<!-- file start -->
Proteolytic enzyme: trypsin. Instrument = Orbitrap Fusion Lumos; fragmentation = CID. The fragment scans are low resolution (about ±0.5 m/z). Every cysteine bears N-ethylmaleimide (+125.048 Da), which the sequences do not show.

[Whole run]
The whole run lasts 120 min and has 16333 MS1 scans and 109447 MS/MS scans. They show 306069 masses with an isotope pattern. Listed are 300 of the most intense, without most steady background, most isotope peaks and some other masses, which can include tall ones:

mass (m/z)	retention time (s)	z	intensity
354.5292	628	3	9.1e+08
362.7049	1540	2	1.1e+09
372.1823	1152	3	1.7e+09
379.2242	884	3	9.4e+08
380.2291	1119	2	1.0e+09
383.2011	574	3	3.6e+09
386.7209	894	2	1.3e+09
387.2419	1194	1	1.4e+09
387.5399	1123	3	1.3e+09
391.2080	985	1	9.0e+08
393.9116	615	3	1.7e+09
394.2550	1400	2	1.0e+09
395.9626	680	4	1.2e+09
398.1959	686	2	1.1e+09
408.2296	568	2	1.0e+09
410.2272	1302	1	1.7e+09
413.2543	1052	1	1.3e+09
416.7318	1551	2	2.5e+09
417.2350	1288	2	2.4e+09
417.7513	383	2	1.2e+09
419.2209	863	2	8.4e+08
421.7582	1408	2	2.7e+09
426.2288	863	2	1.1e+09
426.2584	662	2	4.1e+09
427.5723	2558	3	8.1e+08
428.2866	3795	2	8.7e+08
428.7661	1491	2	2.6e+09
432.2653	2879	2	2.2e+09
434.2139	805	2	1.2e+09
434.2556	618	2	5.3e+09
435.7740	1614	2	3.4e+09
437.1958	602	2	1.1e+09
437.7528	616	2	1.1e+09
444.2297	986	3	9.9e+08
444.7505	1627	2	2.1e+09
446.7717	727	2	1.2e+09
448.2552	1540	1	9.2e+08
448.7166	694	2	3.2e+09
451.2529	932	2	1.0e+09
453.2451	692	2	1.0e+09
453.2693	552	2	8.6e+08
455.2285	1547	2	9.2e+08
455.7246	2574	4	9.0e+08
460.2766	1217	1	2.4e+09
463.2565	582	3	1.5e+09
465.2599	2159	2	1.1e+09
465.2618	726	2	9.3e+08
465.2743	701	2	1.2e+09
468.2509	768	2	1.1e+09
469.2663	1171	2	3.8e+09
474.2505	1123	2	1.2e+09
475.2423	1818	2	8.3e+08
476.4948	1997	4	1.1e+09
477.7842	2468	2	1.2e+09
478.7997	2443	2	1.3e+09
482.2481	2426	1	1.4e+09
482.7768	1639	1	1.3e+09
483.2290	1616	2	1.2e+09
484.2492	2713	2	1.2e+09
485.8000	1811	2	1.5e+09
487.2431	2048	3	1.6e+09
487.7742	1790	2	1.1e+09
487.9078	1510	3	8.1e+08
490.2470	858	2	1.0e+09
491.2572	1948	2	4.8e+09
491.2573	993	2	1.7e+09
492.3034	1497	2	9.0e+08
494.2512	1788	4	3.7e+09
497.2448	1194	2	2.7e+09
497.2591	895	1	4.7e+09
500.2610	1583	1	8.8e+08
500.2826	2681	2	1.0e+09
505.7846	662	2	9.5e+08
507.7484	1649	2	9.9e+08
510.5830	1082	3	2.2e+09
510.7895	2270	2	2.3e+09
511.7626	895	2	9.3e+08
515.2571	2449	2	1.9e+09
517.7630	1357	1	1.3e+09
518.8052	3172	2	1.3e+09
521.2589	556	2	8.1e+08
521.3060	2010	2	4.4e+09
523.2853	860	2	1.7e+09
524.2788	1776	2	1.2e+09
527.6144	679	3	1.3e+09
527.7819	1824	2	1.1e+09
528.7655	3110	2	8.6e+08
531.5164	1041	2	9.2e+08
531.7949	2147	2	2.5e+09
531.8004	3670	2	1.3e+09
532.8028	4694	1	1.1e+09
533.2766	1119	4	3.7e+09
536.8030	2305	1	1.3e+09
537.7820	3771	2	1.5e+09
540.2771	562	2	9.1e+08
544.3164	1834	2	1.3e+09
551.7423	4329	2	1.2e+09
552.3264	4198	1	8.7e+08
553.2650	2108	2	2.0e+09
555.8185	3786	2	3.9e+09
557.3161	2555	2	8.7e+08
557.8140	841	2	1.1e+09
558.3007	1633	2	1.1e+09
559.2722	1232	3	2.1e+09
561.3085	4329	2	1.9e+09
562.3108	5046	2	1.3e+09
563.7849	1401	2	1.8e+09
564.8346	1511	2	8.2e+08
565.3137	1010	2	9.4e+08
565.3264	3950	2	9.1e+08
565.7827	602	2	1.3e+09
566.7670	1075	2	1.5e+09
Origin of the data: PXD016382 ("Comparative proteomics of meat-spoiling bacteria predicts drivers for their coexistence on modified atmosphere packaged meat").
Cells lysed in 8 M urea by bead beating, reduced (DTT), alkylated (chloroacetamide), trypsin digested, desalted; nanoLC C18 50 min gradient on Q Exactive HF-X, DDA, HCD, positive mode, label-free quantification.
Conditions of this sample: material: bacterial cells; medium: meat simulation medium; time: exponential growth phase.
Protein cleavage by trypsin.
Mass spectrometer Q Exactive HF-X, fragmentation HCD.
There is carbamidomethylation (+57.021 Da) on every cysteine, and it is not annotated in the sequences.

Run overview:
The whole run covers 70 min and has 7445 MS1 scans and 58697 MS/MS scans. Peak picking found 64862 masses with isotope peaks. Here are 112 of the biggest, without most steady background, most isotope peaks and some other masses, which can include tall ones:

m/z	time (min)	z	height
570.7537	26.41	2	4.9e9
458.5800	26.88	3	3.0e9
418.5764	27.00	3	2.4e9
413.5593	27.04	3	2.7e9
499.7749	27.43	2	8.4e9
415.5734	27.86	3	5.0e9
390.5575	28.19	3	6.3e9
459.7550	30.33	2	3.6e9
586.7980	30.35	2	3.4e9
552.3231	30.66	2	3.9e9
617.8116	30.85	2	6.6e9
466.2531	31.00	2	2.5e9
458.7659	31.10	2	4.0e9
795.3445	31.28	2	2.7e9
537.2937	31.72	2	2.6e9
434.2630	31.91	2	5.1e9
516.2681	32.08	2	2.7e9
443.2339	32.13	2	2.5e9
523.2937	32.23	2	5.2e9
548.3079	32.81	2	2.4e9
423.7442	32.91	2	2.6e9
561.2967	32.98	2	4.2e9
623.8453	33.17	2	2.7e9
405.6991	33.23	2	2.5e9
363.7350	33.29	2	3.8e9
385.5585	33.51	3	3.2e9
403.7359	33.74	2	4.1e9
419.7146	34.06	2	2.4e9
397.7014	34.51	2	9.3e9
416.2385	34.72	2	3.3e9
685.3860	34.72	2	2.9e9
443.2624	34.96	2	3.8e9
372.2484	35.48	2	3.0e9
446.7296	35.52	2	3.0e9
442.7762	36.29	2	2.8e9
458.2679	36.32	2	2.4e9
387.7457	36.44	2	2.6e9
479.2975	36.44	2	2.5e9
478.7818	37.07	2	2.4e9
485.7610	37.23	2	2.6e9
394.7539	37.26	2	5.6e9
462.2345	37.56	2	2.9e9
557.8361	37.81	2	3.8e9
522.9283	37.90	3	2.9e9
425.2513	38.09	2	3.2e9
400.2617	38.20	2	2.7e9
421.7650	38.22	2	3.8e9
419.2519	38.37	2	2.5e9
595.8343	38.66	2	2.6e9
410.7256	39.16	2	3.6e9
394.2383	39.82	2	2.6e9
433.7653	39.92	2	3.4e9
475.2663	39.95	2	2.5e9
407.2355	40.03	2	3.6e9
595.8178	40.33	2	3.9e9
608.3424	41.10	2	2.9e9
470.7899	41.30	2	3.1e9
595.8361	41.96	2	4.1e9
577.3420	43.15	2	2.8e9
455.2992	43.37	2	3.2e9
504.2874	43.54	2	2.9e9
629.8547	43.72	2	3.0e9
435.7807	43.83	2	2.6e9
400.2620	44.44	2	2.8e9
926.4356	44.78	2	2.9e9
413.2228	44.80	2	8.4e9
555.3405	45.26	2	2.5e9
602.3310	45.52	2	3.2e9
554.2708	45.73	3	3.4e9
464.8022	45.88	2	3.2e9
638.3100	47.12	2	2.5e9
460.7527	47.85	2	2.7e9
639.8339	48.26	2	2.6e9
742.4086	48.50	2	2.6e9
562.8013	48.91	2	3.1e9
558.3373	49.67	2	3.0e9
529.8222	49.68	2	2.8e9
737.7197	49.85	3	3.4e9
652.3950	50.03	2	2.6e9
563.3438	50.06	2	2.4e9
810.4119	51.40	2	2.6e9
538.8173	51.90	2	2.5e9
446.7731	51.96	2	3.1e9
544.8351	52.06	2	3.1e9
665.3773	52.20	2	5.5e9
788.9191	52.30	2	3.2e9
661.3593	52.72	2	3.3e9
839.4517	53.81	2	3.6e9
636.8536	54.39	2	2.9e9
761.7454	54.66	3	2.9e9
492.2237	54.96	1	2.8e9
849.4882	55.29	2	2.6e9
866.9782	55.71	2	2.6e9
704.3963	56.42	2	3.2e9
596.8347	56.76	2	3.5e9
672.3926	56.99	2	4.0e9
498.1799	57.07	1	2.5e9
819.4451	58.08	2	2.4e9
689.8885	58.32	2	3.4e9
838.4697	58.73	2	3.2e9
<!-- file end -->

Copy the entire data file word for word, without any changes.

Proteolytic enzyme: trypsin. Instrument = Orbitrap Fusion Lumos; fragmentation = CID. The fragment scans are low resolution (about ±0.5 m/z). Every cysteine bears N-ethylmaleimide (+125.048 Da), which the sequences do not show.

[Whole run]
The whole run lasts 120 min and has 16333 MS1 scans and 109447 MS/MS scans. They show 306069 masses with an isotope pattern. Listed are 300 of the most intense, without most steady background, most isotope peaks and some other masses, which can include tall ones:

mass (m/z)	retention time (s)	z	intensity
354.5292	628	3	9.1e+08
362.7049	1540	2	1.1e+09
372.1823	1152	3	1.7e+09
379.2242	884	3	9.4e+08
380.2291	1119	2	1.0e+09
383.2011	574	3	3.6e+09
386.7209	894	2	1.3e+09
387.2419	1194	1	1.4e+09
387.5399	1123	3	1.3e+09
391.2080	985	1	9.0e+08
393.9116	615	3	1.7e+09
394.2550	1400	2	1.0e+09
395.9626	680	4	1.2e+09
398.1959	686	2	1.1e+09
408.2296	568	2	1.0e+09
410.2272	1302	1	1.7e+09
413.2543	1052	1	1.3e+09
416.7318	1551	2	2.5e+09
417.2350	1288	2	2.4e+09
417.7513	383	2	1.2e+09
419.2209	863	2	8.4e+08
421.7582	1408	2	2.7e+09
426.2288	863	2	1.1e+09
426.2584	662	2	4.1e+09
427.5723	2558	3	8.1e+08
428.2866	3795	2	8.7e+08
428.7661	1491	2	2.6e+09
432.2653	2879	2	2.2e+09
434.2139	805	2	1.2e+09
434.2556	618	2	5.3e+09
435.7740	1614	2	3.4e+09
437.1958	602	2	1.1e+09
437.7528	616	2	1.1e+09
444.2297	986	3	9.9e+08
444.7505	1627	2	2.1e+09
446.7717	727	2	1.2e+09
448.2552	1540	1	9.2e+08
448.7166	694	2	3.2e+09
451.2529	932	2	1.0e+09
453.2451	692	2	1.0e+09
453.2693	552	2	8.6e+08
455.2285	1547	2	9.2e+08
455.7246	2574	4	9.0e+08
460.2766	1217	1	2.4e+09
463.2565	582	3	1.5e+09
465.2599	2159	2	1.1e+09
465.2618	726	2	9.3e+08
465.2743	701	2	1.2e+09
468.2509	768	2	1.1e+09
469.2663	1171	2	3.8e+09
474.2505	1123	2	1.2e+09
475.2423	1818	2	8.3e+08
476.4948	1997	4	1.1e+09
477.7842	2468	2	1.2e+09
478.7997	2443	2	1.3e+09
482.2481	2426	1	1.4e+09
482.7768	1639	1	1.3e+09
483.2290	1616	2	1.2e+09
484.2492	2713	2	1.2e+09
485.8000	1811	2	1.5e+09
487.2431	2048	3	1.6e+09
487.7742	1790	2	1.1e+09
487.9078	1510	3	8.1e+08
490.2470	858	2	1.0e+09
491.2572	1948	2	4.8e+09
491.2573	993	2	1.7e+09
492.3034	1497	2	9.0e+08
494.2512	1788	4	3.7e+09
497.2448	1194	2	2.7e+09
497.2591	895	1	4.7e+09
500.2610	1583	1	8.8e+08
500.2826	2681	2	1.0e+09
505.7846	662	2	9.5e+08
507.7484	1649	2	9.9e+08
510.5830	1082	3	2.2e+09
510.7895	2270	2	2.3e+09
511.7626	895	2	9.3e+08
515.2571	2449	2	1.9e+09
517.7630	1357	1	1.3e+09
518.8052	3172	2	1.3e+09
521.2589	556	2	8.1e+08
521.3060	2010	2	4.4e+09
523.2853	860	2	1.7e+09
524.2788	1776	2	1.2e+09
527.6144	679	3	1.3e+09
527.7819	1824	2	1.1e+09
528.7655	3110	2	8.6e+08
531.5164	1041	2	9.2e+08
531.7949	2147	2	2.5e+09
531.8004	3670	2	1.3e+09
532.8028	4694	1	1.1e+09
533.2766	1119	4	3.7e+09
536.8030	2305	1	1.3e+09
537.7820	3771	2	1.5e+09
540.2771	562	2	9.1e+08
544.3164	1834	2	1.3e+09
551.7423	4329	2	1.2e+09
552.3264	4198	1	8.7e+08
553.2650	2108	2	2.0e+09
555.8185	3786	2	3.9e+09
557.3161	2555	2	8.7e+08
557.8140	841	2	1.1e+09
558.3007	1633	2	1.1e+09
559.2722	1232	3	2.1e+09
561.3085	4329	2	1.9e+09
562.3108	5046	2	1.3e+09
563.7849	1401	2	1.8e+09
564.8346	1511	2	8.2e+08
565.3137	1010	2	9.4e+08
565.3264	3950	2	9.1e+08
565.7827	602	2	1.3e+09
566.7670	1075	2	1.5e+09
Origin of the data: PXD016382 ("Comparative proteomics of meat-spoiling bacteria predicts drivers for their coexistence on modified atmosphere packaged meat").
Cells lysed in 8 M urea by bead beating, reduced (DTT), alkylated (chloroacetamide), trypsin digested, desalted; nanoLC C18 50 min gradient on Q Exactive HF-X, DDA, HCD, positive mode, label-free quantification.
Conditions of this sample: material: bacterial cells; medium: meat simulation medium; time: exponential growth phase.
Protein cleavage by trypsin.
Mass spectrometer Q Exactive HF-X, fragmentation HCD.
There is carbamidomethylation (+57.021 Da) on every cysteine, and it is not annotated in the sequences.

Run overview:
The whole run covers 70 min and has 7445 MS1 scans and 58697 MS/MS scans. Peak picking found 64862 masses with isotope peaks. Here are 112 of the biggest, without most steady background, most isotope peaks and some other masses, which can include tall ones:

m/z	time (min)	z	height
570.7537	26.41	2	4.9e9
458.5800	26.88	3	3.0e9
418.5764	27.00	3	2.4e9
413.5593	27.04	3	2.7e9
499.7749	27.43	2	8.4e9
415.5734	27.86	3	5.0e9
390.5575	28.19	3	6.3e9
459.7550	30.33	2	3.6e9
586.7980	30.35	2	3.4e9
552.3231	30.66	2	3.9e9
617.8116	30.85	2	6.6e9
466.2531	31.00	2	2.5e9
458.7659	31.10	2	4.0e9
795.3445	31.28	2	2.7e9
537.2937	31.72	2	2.6e9
434.2630	31.91	2	5.1e9
516.2681	32.08	2	2.7e9
443.2339	32.13	2	2.5e9
523.2937	32.23	2	5.2e9
548.3079	32.81	2	2.4e9
423.7442	32.91	2	2.6e9
561.2967	32.98	2	4.2e9
623.8453	33.17	2	2.7e9
405.6991	33.23	2	2.5e9
363.7350	33.29	2	3.8e9
385.5585	33.51	3	3.2e9
403.7359	33.74	2	4.1e9
419.7146	34.06	2	2.4e9
397.7014	34.51	2	9.3e9
416.2385	34.72	2	3.3e9
685.3860	34.72	2	2.9e9
443.2624	34.96	2	3.8e9
372.2484	35.48	2	3.0e9
446.7296	35.52	2	3.0e9
442.7762	36.29	2	2.8e9
458.2679	36.32	2	2.4e9
387.7457	36.44	2	2.6e9
479.2975	36.44	2	2.5e9
478.7818	37.07	2	2.4e9
485.7610	37.23	2	2.6e9
394.7539	37.26	2	5.6e9
462.2345	37.56	2	2.9e9
557.8361	37.81	2	3.8e9
522.9283	37.90	3	2.9e9
425.2513	38.09	2	3.2e9
400.2617	38.20	2	2.7e9
421.7650	38.22	2	3.8e9
419.2519	38.37	2	2.5e9
595.8343	38.66	2	2.6e9
410.7256	39.16	2	3.6e9
394.2383	39.82	2	2.6e9
433.7653	39.92	2	3.4e9
475.2663	39.95	2	2.5e9
407.2355	40.03	2	3.6e9
595.8178	40.33	2	3.9e9
608.3424	41.10	2	2.9e9
470.7899	41.30	2	3.1e9
595.8361	41.96	2	4.1e9
577.3420	43.15	2	2.8e9
455.2992	43.37	2	3.2e9
504.2874	43.54	2	2.9e9
629.8547	43.72	2	3.0e9
435.7807	43.83	2	2.6e9
400.2620	44.44	2	2.8e9
926.4356	44.78	2	2.9e9
413.2228	44.80	2	8.4e9
555.3405	45.26	2	2.5e9
602.3310	45.52	2	3.2e9
554.2708	45.73	3	3.4e9
464.8022	45.88	2	3.2e9
638.3100	47.12	2	2.5e9
460.7527	47.85	2	2.7e9
639.8339	48.26	2	2.6e9
742.4086	48.50	2	2.6e9
562.8013	48.91	2	3.1e9
558.3373	49.67	2	3.0e9
529.8222	49.68	2	2.8e9
737.7197	49.85	3	3.4e9
652.3950	50.03	2	2.6e9
563.3438	50.06	2	2.4e9
810.4119	51.40	2	2.6e9
538.8173	51.90	2	2.5e9
446.7731	51.96	2	3.1e9
544.8351	52.06	2	3.1e9
665.3773	52.20	2	5.5e9
788.9191	52.30	2	3.2e9
661.3593	52.72	2	3.3e9
839.4517	53.81	2	3.6e9
636.8536	54.39	2	2.9e9
761.7454	54.66	3	2.9e9
492.2237	54.96	1	2.8e9
849.4882	55.29	2	2.6e9
866.9782	55.71	2	2.6e9
704.3963	56.42	2	3.2e9
596.8347	56.76	2	3.5e9
672.3926	56.99	2	4.0e9
498.1799	57.07	1	2.5e9
819.4451	58.08	2	2.4e9
689.8885	58.32	2	3.4e9
838.4697	58.73	2	3.2e9